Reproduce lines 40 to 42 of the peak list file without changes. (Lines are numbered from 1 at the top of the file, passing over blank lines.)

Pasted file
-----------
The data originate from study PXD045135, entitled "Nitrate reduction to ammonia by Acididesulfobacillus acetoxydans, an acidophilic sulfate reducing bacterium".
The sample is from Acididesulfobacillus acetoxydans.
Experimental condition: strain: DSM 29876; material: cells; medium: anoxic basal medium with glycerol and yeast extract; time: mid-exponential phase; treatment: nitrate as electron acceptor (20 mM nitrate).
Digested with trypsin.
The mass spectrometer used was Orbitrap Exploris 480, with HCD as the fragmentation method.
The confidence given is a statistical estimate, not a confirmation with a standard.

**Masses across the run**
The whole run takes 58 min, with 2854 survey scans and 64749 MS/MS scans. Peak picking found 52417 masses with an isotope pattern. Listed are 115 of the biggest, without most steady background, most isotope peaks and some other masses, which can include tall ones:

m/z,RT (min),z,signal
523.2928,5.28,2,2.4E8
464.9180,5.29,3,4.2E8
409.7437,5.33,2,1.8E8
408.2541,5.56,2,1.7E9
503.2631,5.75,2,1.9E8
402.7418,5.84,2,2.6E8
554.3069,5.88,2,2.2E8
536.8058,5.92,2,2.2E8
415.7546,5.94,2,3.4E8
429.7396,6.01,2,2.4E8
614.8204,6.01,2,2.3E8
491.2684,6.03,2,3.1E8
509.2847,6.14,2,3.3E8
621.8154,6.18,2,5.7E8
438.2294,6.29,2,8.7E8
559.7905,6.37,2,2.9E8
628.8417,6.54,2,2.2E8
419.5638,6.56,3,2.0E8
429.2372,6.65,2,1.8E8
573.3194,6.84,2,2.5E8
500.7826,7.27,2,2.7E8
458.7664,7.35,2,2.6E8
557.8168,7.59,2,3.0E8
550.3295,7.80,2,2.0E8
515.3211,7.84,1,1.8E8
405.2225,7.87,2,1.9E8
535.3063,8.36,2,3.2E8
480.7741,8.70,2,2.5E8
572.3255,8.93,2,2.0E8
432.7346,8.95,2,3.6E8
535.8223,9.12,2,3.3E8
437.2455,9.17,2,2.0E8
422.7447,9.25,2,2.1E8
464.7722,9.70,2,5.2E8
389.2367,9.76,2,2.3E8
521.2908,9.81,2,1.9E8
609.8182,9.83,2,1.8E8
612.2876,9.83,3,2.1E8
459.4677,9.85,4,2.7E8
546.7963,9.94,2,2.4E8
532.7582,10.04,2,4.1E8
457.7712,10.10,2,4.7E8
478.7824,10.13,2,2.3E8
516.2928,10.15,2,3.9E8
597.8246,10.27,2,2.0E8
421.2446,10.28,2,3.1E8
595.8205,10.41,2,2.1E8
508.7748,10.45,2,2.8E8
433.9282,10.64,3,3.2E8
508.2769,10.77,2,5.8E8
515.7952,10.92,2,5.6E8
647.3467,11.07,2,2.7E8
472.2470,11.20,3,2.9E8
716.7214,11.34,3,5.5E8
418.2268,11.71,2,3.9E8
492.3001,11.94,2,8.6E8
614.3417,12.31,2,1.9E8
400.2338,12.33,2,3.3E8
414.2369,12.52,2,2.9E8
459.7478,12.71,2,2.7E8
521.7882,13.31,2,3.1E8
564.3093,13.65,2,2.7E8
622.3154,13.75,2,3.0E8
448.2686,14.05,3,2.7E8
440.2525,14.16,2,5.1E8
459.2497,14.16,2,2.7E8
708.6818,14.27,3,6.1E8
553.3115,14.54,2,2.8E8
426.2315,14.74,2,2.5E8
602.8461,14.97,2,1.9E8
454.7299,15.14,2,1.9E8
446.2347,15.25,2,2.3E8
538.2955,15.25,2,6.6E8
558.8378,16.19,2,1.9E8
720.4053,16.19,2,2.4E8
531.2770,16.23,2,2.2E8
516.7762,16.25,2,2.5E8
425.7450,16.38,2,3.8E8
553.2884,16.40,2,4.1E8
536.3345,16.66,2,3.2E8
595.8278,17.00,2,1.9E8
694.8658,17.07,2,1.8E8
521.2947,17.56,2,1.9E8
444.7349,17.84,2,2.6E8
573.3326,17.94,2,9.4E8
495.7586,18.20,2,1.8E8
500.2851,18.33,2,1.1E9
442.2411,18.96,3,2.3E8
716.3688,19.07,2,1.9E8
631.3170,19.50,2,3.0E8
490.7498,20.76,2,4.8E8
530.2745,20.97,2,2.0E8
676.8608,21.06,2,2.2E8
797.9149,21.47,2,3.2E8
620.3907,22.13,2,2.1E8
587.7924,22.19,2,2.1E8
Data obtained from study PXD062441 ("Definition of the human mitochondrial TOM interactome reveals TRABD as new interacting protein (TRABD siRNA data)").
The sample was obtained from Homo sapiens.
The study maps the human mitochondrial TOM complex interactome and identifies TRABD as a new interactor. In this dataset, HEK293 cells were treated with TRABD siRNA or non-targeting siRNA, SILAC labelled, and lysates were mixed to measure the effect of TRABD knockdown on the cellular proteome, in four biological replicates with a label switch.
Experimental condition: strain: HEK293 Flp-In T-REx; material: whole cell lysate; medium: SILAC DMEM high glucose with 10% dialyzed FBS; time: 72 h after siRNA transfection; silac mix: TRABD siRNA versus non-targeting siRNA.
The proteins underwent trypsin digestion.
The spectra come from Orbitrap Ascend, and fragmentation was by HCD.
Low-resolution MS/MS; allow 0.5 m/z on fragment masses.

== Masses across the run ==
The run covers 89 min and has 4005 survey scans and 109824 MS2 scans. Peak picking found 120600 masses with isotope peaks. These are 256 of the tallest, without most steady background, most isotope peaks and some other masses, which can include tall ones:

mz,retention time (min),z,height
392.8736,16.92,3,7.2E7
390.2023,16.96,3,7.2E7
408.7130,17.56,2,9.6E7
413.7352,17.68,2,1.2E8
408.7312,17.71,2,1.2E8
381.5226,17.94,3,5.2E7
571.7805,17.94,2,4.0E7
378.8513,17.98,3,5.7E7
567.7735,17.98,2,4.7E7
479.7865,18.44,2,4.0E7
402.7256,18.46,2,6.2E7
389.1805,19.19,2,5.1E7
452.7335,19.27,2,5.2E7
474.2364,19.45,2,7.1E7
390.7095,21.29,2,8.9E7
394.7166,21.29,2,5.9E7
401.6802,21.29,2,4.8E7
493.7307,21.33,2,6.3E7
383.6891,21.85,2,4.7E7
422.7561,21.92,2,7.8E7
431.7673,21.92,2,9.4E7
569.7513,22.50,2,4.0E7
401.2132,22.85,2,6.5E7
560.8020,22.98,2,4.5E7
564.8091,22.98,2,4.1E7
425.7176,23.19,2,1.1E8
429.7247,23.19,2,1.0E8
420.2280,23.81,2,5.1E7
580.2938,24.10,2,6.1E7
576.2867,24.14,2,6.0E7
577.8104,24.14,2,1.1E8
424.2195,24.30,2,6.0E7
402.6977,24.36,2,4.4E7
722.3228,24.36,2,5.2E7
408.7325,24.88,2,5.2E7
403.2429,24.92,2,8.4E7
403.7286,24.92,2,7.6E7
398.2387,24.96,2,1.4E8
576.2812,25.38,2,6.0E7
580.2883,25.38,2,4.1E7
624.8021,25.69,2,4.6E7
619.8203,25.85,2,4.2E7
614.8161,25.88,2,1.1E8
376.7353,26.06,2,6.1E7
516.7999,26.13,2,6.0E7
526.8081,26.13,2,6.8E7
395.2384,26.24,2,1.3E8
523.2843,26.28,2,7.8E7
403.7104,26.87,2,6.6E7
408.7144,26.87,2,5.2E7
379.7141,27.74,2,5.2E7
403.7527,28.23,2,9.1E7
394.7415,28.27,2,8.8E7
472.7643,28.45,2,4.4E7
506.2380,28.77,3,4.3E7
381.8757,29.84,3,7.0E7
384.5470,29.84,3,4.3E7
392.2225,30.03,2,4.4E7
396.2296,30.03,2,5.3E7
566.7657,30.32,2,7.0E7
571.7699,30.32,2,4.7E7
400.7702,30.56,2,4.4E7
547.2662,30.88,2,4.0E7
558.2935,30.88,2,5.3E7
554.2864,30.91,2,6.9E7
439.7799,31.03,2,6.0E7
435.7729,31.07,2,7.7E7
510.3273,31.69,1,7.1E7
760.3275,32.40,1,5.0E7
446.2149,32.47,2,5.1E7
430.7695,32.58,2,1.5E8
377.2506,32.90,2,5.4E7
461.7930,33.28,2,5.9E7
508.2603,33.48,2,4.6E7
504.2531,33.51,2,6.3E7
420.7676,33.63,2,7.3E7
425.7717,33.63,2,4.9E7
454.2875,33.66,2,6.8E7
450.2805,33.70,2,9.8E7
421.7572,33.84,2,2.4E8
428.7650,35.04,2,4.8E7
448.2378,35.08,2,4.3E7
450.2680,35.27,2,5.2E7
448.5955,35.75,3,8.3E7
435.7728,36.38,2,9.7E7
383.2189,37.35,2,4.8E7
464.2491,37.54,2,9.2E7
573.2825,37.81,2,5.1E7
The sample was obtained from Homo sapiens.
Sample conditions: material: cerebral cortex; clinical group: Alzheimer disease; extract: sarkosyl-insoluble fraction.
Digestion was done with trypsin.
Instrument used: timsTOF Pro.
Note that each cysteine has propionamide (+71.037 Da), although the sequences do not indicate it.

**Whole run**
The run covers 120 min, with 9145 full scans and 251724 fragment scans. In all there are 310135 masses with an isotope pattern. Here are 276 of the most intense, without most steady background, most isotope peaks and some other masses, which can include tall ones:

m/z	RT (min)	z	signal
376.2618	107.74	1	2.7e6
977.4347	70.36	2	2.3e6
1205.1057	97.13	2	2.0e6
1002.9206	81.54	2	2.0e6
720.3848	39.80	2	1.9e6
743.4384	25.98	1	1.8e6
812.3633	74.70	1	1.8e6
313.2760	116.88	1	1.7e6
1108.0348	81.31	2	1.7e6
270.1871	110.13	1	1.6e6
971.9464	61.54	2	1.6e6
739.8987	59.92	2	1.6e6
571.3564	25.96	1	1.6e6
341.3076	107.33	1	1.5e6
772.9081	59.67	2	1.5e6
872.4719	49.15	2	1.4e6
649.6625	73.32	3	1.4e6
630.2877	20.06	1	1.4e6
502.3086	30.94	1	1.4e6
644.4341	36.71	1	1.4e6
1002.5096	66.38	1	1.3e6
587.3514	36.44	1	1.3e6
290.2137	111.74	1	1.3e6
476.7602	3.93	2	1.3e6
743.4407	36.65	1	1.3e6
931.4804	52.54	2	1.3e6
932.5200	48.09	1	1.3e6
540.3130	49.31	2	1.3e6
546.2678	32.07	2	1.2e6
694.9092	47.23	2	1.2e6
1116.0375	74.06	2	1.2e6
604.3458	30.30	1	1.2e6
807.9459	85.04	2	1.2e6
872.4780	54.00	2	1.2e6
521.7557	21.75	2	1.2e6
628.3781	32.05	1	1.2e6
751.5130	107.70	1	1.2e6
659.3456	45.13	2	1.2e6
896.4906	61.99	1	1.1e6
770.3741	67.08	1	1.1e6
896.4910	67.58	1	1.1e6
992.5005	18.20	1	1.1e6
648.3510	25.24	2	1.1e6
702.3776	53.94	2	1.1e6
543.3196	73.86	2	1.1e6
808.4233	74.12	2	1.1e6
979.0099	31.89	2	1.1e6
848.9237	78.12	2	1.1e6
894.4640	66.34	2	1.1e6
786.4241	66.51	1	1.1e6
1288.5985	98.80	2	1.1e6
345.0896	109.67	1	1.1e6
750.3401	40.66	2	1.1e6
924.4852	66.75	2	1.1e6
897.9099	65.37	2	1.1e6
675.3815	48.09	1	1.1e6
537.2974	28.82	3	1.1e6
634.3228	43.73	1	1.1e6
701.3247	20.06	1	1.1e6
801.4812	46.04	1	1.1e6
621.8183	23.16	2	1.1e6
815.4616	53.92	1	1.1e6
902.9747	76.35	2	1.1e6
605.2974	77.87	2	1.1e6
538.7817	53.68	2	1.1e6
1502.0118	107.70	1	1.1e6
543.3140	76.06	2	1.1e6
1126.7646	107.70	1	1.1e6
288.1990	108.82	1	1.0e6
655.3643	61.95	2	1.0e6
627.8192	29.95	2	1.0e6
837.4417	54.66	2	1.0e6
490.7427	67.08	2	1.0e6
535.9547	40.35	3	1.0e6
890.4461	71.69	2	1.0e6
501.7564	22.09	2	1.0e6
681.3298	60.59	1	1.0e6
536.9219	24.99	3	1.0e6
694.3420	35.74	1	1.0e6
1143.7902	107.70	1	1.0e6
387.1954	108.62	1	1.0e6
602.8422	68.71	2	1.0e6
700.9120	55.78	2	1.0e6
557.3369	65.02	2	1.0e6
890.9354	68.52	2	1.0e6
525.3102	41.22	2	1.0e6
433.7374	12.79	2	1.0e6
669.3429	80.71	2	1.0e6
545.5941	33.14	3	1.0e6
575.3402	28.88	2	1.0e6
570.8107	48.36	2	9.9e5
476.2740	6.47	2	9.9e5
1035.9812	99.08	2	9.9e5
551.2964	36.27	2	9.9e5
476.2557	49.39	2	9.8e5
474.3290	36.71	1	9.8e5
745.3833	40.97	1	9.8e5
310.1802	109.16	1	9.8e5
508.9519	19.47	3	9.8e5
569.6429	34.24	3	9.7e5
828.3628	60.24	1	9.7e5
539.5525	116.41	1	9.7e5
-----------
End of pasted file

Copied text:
535.8223,9.12,2,3.3E8
437.2455,9.17,2,2.0E8
422.7447,9.25,2,2.1E8